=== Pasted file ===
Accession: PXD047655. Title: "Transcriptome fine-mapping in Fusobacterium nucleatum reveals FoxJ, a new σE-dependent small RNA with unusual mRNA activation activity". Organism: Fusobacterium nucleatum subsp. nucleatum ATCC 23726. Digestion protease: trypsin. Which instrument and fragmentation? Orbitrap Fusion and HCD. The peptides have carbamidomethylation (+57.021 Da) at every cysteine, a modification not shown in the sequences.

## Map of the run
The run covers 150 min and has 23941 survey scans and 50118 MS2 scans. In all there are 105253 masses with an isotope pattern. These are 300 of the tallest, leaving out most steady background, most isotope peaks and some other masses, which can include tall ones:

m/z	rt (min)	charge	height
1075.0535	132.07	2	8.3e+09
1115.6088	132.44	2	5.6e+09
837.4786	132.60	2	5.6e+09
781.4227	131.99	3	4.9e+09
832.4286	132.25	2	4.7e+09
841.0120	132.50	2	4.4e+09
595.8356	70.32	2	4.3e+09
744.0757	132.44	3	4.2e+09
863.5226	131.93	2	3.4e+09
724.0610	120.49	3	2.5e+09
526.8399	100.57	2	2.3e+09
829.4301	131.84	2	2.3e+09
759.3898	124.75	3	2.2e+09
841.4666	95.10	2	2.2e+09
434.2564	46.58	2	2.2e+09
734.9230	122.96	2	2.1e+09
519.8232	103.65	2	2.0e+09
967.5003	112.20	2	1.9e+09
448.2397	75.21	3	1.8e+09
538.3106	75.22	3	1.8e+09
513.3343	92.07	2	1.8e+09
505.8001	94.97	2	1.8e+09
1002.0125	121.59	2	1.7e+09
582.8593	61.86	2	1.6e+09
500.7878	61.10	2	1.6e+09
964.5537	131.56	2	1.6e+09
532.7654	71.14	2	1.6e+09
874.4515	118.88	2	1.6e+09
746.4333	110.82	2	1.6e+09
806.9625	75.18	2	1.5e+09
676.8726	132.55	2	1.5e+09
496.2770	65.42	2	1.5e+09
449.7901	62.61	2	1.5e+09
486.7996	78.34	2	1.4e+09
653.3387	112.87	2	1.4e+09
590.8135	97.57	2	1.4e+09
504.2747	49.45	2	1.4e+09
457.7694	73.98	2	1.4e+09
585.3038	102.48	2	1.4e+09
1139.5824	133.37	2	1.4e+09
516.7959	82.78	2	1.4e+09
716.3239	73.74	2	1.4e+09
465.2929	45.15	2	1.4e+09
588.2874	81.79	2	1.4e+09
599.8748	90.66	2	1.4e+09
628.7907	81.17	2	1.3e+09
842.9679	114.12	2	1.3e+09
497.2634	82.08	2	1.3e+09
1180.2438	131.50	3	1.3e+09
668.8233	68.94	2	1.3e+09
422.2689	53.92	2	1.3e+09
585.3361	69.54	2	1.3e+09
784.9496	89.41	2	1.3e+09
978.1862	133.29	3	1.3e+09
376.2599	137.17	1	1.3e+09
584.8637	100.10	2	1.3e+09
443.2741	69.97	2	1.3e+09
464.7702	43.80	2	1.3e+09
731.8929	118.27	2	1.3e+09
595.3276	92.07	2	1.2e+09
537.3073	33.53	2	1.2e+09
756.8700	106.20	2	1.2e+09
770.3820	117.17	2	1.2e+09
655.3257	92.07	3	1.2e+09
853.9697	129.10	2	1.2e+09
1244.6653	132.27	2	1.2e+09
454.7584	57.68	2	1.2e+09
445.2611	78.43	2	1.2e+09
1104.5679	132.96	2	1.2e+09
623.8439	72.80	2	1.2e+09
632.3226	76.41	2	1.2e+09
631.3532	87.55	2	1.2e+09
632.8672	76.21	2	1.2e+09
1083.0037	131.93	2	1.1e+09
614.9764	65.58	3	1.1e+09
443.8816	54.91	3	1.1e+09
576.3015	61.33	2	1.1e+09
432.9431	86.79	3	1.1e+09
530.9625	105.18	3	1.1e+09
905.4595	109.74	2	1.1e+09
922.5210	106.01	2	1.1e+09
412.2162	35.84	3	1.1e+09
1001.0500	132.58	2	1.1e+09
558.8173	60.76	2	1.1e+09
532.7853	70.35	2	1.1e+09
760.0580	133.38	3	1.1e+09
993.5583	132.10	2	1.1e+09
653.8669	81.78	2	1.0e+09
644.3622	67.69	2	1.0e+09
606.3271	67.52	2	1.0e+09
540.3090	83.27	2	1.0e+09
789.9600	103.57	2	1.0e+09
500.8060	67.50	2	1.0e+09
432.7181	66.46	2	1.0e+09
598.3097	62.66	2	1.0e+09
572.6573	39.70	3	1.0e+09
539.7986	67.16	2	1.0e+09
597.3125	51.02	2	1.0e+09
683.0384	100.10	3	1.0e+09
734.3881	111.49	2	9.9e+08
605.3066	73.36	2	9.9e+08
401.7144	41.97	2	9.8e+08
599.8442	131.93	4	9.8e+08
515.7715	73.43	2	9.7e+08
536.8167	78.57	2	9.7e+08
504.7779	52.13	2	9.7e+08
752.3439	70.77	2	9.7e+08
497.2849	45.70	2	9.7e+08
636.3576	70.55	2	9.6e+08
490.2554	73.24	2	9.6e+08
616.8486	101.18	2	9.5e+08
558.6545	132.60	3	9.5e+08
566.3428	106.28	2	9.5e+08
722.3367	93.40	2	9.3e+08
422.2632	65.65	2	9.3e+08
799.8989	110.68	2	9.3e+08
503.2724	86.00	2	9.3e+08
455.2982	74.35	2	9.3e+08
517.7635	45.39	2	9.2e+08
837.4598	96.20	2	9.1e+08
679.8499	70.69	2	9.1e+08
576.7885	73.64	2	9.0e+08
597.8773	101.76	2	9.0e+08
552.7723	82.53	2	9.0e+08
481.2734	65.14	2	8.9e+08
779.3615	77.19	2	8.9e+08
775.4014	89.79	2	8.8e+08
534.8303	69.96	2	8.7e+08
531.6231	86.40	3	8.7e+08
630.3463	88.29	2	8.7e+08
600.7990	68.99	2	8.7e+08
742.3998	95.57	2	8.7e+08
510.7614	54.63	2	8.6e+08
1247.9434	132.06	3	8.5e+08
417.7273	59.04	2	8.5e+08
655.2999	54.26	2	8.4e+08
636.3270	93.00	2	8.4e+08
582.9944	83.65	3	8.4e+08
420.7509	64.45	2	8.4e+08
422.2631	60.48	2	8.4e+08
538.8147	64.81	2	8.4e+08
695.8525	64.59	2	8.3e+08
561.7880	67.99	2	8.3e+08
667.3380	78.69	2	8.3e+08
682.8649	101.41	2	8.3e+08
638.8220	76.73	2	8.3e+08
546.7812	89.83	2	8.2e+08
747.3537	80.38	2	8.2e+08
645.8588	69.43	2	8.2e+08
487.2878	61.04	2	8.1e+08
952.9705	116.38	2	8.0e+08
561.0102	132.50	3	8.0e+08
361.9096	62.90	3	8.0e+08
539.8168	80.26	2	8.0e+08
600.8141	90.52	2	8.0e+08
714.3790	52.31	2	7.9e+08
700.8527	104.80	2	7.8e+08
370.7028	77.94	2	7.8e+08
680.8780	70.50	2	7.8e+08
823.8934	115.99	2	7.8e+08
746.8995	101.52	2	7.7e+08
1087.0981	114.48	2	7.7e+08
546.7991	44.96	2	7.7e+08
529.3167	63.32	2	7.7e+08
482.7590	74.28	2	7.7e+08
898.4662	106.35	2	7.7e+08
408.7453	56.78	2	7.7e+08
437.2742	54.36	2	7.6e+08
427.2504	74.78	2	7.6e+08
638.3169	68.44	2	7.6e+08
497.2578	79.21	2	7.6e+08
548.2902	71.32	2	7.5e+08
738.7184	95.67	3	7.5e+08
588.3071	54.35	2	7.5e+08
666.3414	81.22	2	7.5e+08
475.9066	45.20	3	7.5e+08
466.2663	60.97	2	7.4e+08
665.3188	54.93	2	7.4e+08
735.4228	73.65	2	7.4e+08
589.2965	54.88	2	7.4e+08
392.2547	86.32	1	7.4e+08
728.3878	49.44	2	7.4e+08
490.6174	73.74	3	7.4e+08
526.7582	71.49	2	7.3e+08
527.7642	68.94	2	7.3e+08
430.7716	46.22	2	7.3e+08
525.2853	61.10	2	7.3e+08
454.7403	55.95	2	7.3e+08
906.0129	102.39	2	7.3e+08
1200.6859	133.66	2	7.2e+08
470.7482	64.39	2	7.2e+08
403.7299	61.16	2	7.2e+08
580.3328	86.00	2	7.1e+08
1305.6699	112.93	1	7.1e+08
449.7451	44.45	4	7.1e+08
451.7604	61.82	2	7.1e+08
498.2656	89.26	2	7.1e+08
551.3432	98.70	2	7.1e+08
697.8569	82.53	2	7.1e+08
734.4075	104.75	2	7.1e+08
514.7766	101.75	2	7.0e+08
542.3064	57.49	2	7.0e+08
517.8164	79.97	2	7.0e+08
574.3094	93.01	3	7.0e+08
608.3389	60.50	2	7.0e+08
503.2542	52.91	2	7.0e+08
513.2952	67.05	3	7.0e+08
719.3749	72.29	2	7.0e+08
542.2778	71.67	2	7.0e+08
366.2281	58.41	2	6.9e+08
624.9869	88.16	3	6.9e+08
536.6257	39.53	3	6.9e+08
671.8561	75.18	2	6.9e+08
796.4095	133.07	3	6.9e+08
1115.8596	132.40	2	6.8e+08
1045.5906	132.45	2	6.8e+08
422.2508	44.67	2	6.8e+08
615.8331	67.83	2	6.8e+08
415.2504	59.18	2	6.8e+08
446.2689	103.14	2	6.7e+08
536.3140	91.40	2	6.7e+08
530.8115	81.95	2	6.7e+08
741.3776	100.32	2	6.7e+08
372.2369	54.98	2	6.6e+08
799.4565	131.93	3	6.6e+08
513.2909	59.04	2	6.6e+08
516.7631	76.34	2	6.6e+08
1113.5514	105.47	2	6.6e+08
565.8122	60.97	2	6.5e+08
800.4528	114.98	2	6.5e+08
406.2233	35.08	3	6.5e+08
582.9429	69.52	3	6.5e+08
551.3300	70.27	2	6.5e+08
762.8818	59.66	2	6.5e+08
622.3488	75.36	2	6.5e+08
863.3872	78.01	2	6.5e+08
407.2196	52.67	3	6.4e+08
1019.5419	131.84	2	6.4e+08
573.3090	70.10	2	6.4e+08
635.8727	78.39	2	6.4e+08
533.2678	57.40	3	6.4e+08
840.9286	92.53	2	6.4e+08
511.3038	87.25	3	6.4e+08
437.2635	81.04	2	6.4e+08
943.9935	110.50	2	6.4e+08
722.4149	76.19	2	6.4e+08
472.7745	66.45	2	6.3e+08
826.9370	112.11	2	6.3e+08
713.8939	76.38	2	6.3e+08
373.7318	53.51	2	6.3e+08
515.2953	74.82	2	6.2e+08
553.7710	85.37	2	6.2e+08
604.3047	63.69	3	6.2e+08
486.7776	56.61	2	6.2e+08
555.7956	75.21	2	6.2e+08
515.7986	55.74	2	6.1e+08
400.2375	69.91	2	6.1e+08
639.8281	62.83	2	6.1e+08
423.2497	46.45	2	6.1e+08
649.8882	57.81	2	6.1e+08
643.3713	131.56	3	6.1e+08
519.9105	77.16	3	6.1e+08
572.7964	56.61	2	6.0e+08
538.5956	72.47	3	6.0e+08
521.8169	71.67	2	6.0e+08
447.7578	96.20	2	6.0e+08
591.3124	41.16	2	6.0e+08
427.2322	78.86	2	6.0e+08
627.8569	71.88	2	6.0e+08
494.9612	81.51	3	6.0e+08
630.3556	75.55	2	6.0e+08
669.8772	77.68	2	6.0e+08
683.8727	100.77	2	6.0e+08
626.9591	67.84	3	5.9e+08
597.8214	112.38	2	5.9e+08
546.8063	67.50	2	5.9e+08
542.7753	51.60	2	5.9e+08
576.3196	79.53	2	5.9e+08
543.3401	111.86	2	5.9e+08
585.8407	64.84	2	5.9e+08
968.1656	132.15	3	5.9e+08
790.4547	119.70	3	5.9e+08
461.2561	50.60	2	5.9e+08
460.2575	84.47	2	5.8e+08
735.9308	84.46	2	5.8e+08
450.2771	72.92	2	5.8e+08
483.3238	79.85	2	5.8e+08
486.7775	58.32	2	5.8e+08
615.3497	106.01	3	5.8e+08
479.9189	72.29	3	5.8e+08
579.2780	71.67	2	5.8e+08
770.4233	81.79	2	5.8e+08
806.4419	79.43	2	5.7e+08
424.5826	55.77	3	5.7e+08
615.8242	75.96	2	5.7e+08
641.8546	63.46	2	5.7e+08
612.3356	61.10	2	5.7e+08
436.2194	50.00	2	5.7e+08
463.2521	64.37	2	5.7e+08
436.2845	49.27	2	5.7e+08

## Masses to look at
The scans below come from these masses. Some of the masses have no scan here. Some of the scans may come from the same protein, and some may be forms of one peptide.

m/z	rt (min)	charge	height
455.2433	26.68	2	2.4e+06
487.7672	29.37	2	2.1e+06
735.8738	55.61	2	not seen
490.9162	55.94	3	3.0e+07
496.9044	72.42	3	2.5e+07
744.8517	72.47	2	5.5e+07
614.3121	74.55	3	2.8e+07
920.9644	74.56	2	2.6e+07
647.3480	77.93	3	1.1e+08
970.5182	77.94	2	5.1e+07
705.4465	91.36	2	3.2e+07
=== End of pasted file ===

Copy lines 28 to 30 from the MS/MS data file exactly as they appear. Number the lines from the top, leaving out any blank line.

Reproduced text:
582.8593	61.86	2	1.6e+09
500.7878	61.10	2	1.6e+09
964.5537	131.56	2	1.6e+09